What is Giving Compass?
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Giving Compass' Take:
• There are various misconceptions about flexible learning environments in middle schools as they become more personalized. Here, the authors explain and debunk six myths about middle school innovation in education.
• How can flexible learning environments in middle school help enhance students' trajectories? How can donors invest in flexible learning environments?
• Read more about the significance of these types of classrooms.
In the fall of 2016, middle school began moving towards providing more personalization for our students through the use of flexible time and space, and implementing interdisciplinary units. Since then, we have worked to help our families understand what this looks like in action.
We’ve heard there are some misconceptions out there. We hope to clarify some of them so that families can better understand the work of middle school, and how we’re responding to the changing world to better prepare our students for the future.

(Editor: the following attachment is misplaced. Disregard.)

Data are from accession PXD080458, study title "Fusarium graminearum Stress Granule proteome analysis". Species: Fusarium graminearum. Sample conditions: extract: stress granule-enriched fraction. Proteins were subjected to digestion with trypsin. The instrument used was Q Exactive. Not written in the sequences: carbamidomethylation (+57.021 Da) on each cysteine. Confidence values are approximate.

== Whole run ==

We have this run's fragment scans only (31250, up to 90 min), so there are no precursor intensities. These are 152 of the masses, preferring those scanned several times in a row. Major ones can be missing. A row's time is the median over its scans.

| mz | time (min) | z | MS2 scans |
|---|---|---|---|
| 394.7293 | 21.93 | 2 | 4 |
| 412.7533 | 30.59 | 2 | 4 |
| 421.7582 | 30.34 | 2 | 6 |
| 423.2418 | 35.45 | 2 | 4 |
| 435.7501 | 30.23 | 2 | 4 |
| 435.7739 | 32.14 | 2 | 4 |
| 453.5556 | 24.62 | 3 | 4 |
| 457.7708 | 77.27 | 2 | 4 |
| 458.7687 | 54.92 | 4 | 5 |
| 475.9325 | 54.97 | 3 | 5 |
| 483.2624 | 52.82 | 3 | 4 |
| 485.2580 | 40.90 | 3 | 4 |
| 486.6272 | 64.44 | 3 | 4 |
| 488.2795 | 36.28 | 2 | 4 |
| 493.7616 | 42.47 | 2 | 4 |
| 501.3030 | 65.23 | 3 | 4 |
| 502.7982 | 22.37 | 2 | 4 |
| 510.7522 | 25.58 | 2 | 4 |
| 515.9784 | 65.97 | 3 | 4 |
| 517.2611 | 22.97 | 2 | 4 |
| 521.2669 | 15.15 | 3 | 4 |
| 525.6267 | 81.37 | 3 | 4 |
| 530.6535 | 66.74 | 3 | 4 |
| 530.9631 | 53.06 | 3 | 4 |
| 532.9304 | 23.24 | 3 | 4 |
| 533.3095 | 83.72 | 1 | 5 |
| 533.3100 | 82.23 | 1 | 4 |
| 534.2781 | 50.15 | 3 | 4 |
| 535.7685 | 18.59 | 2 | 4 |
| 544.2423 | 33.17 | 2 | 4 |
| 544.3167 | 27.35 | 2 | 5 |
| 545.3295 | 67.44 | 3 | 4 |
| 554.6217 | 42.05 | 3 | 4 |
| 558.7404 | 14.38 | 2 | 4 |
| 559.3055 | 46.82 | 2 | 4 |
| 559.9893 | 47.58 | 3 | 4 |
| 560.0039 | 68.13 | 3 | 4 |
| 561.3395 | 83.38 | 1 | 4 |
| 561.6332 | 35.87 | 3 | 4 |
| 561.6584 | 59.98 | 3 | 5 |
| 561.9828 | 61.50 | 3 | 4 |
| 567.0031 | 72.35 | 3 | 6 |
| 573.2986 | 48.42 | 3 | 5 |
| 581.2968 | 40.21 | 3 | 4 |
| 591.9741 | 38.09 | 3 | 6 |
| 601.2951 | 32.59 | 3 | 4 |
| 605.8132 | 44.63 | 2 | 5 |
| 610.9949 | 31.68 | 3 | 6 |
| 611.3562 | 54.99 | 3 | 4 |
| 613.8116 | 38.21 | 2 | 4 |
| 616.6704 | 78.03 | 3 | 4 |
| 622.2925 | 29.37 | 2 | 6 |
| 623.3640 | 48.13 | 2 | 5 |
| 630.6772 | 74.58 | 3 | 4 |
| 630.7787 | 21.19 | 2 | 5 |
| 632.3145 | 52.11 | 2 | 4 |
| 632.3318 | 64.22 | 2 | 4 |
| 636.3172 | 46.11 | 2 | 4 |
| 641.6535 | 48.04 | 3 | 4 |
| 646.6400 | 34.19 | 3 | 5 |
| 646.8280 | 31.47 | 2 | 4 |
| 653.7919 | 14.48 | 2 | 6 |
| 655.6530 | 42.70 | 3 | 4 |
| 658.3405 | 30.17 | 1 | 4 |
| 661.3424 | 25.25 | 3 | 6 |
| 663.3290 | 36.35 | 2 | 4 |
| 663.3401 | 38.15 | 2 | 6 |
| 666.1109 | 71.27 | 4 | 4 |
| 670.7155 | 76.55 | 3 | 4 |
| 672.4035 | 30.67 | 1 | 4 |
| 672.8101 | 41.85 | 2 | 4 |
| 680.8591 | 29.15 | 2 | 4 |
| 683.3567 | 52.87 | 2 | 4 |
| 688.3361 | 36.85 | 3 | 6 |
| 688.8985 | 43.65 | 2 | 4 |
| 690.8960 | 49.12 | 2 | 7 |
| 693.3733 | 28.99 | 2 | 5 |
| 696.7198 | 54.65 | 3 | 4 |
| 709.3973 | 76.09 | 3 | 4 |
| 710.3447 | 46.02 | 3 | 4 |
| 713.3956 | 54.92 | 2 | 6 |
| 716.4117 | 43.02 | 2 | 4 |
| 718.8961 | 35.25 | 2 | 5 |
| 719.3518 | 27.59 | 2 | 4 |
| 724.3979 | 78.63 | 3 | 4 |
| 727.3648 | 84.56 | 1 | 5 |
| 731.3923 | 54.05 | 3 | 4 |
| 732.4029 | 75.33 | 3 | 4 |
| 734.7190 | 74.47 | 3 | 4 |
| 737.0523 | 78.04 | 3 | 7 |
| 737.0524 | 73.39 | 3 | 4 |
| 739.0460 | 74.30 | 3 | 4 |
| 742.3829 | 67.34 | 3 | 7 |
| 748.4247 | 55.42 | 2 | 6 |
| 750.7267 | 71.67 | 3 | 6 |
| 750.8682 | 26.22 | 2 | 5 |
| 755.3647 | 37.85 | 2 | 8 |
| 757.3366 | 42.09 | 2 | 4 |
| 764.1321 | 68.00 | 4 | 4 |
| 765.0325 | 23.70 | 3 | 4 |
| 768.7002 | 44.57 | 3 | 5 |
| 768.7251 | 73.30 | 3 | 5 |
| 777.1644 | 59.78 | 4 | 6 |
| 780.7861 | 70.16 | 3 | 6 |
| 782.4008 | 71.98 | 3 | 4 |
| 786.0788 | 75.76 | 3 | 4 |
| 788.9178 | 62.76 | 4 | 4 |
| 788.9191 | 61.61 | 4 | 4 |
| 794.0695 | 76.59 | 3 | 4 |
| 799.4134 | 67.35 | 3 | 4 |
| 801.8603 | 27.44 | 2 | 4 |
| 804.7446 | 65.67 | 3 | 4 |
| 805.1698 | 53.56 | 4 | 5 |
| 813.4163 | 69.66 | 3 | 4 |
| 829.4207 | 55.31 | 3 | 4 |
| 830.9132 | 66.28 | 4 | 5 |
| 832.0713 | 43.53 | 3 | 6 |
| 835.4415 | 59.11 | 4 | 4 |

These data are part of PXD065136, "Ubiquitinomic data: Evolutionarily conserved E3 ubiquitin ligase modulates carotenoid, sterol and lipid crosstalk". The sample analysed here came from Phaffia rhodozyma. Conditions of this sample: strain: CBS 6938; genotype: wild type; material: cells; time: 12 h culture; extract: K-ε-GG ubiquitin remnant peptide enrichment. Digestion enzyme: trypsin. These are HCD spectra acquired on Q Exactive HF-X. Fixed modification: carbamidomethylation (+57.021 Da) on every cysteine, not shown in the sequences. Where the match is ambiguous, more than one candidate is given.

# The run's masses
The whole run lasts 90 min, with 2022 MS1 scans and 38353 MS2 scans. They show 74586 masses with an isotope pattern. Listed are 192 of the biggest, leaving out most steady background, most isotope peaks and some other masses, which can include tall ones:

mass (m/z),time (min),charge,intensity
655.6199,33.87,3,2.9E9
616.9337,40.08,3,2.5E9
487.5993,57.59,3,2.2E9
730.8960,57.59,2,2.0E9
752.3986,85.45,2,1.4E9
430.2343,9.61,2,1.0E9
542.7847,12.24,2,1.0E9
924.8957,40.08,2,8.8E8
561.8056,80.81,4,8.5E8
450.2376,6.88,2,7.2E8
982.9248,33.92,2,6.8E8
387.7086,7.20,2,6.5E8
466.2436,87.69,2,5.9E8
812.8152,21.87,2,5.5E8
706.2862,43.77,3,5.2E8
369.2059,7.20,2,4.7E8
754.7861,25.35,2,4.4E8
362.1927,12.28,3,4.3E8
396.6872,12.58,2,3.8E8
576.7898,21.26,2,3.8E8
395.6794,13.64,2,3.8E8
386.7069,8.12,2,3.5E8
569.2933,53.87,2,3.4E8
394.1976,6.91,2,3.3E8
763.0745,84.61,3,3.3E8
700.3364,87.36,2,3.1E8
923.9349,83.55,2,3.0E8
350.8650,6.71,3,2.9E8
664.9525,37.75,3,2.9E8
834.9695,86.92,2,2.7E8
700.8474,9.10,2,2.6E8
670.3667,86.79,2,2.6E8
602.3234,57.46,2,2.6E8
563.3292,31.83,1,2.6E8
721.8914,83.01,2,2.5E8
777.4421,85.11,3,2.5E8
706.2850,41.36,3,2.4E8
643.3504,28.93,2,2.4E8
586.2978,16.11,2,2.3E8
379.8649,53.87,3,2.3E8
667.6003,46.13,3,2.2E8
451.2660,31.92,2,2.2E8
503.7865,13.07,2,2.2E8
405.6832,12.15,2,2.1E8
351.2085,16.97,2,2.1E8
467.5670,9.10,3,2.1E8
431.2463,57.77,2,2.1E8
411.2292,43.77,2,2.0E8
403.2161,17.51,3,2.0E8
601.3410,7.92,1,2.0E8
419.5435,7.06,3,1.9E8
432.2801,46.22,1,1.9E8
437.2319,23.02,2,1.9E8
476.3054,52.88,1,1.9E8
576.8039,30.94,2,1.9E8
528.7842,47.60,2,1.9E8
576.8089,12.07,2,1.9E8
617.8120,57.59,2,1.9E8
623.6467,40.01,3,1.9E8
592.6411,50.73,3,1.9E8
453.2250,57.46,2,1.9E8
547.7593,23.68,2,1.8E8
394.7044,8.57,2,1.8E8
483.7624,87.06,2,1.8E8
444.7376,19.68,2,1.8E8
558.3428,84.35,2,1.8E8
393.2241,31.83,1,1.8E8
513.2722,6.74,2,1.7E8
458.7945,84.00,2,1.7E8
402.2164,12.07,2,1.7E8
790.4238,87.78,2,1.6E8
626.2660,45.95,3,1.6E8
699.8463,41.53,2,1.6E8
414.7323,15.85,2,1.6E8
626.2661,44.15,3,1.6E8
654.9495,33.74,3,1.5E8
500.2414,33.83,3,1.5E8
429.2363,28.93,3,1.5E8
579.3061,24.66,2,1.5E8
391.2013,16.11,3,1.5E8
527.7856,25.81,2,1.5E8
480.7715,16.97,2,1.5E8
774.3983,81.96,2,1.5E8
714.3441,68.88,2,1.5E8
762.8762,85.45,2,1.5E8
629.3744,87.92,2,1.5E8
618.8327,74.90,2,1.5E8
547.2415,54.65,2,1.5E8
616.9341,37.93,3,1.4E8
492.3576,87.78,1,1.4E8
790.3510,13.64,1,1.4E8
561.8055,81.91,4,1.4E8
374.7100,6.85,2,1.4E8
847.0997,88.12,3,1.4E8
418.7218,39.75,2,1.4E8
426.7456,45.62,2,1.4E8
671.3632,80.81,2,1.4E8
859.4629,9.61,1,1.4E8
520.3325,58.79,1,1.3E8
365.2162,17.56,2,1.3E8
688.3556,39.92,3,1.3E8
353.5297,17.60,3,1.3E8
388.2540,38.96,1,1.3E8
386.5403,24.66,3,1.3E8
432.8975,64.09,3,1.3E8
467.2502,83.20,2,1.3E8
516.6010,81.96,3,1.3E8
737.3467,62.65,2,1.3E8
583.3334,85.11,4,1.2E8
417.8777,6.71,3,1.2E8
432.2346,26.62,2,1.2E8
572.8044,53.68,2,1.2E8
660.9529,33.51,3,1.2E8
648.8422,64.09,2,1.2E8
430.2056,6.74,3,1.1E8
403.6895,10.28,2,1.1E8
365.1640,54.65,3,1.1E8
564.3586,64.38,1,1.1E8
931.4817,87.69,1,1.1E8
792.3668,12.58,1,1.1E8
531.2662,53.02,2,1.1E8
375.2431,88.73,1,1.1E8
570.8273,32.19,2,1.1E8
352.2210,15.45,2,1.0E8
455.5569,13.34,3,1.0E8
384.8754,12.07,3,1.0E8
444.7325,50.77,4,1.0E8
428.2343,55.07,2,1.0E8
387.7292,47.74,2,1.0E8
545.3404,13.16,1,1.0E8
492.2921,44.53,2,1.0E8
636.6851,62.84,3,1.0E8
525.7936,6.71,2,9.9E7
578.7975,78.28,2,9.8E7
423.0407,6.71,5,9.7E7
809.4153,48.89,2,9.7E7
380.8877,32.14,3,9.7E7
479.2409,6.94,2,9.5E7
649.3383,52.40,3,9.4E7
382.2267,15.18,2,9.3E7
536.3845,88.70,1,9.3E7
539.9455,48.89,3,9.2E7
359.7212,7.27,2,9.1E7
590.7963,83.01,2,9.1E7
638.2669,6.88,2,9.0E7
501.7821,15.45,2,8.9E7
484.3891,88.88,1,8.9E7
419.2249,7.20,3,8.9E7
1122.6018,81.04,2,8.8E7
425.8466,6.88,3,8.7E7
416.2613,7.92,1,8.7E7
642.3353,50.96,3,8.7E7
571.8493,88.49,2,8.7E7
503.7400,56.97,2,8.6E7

Myth #1: It’s all about the space
False. You may remember that last year we wrote a piece that discussed how physical space is just one component of a flexible learning environment.
Myth #2: It’s an open, giant classroom.
False. We are not talking about the open classroom concept of the 1970s. Our newly renovated spaces in the middle school are designed to be able to serve many functions—hence the term flexible not open.
Myth #3: There are too many kids per teacher.
False. The student-teacher ratio in our learning communities remains the same as our standard classroom, which is 22:1. However, with multiple teachers in the space, efficiencies of time and skills are created.
Myth #4: The renovated spaces are unfair for introverts.
False. In purposefully designed flexible learning spaces, “cave spaces” for one to two students, small break out areas for groups of 3-10, and moveable furniture and partitions allow for a multitude of ways for the space to be used.
Myth #5: It’s always loud.
False. There are times that all of our learning spaces—flexible or traditional—might seem loud, but there is a big difference between meaningless noise and the sound of students learning.
Read the full article about debunking myths about flexible learning environments by Lauren Mehbrach, Chris Beingessner, and Chris Raymaakers at Getting Smart.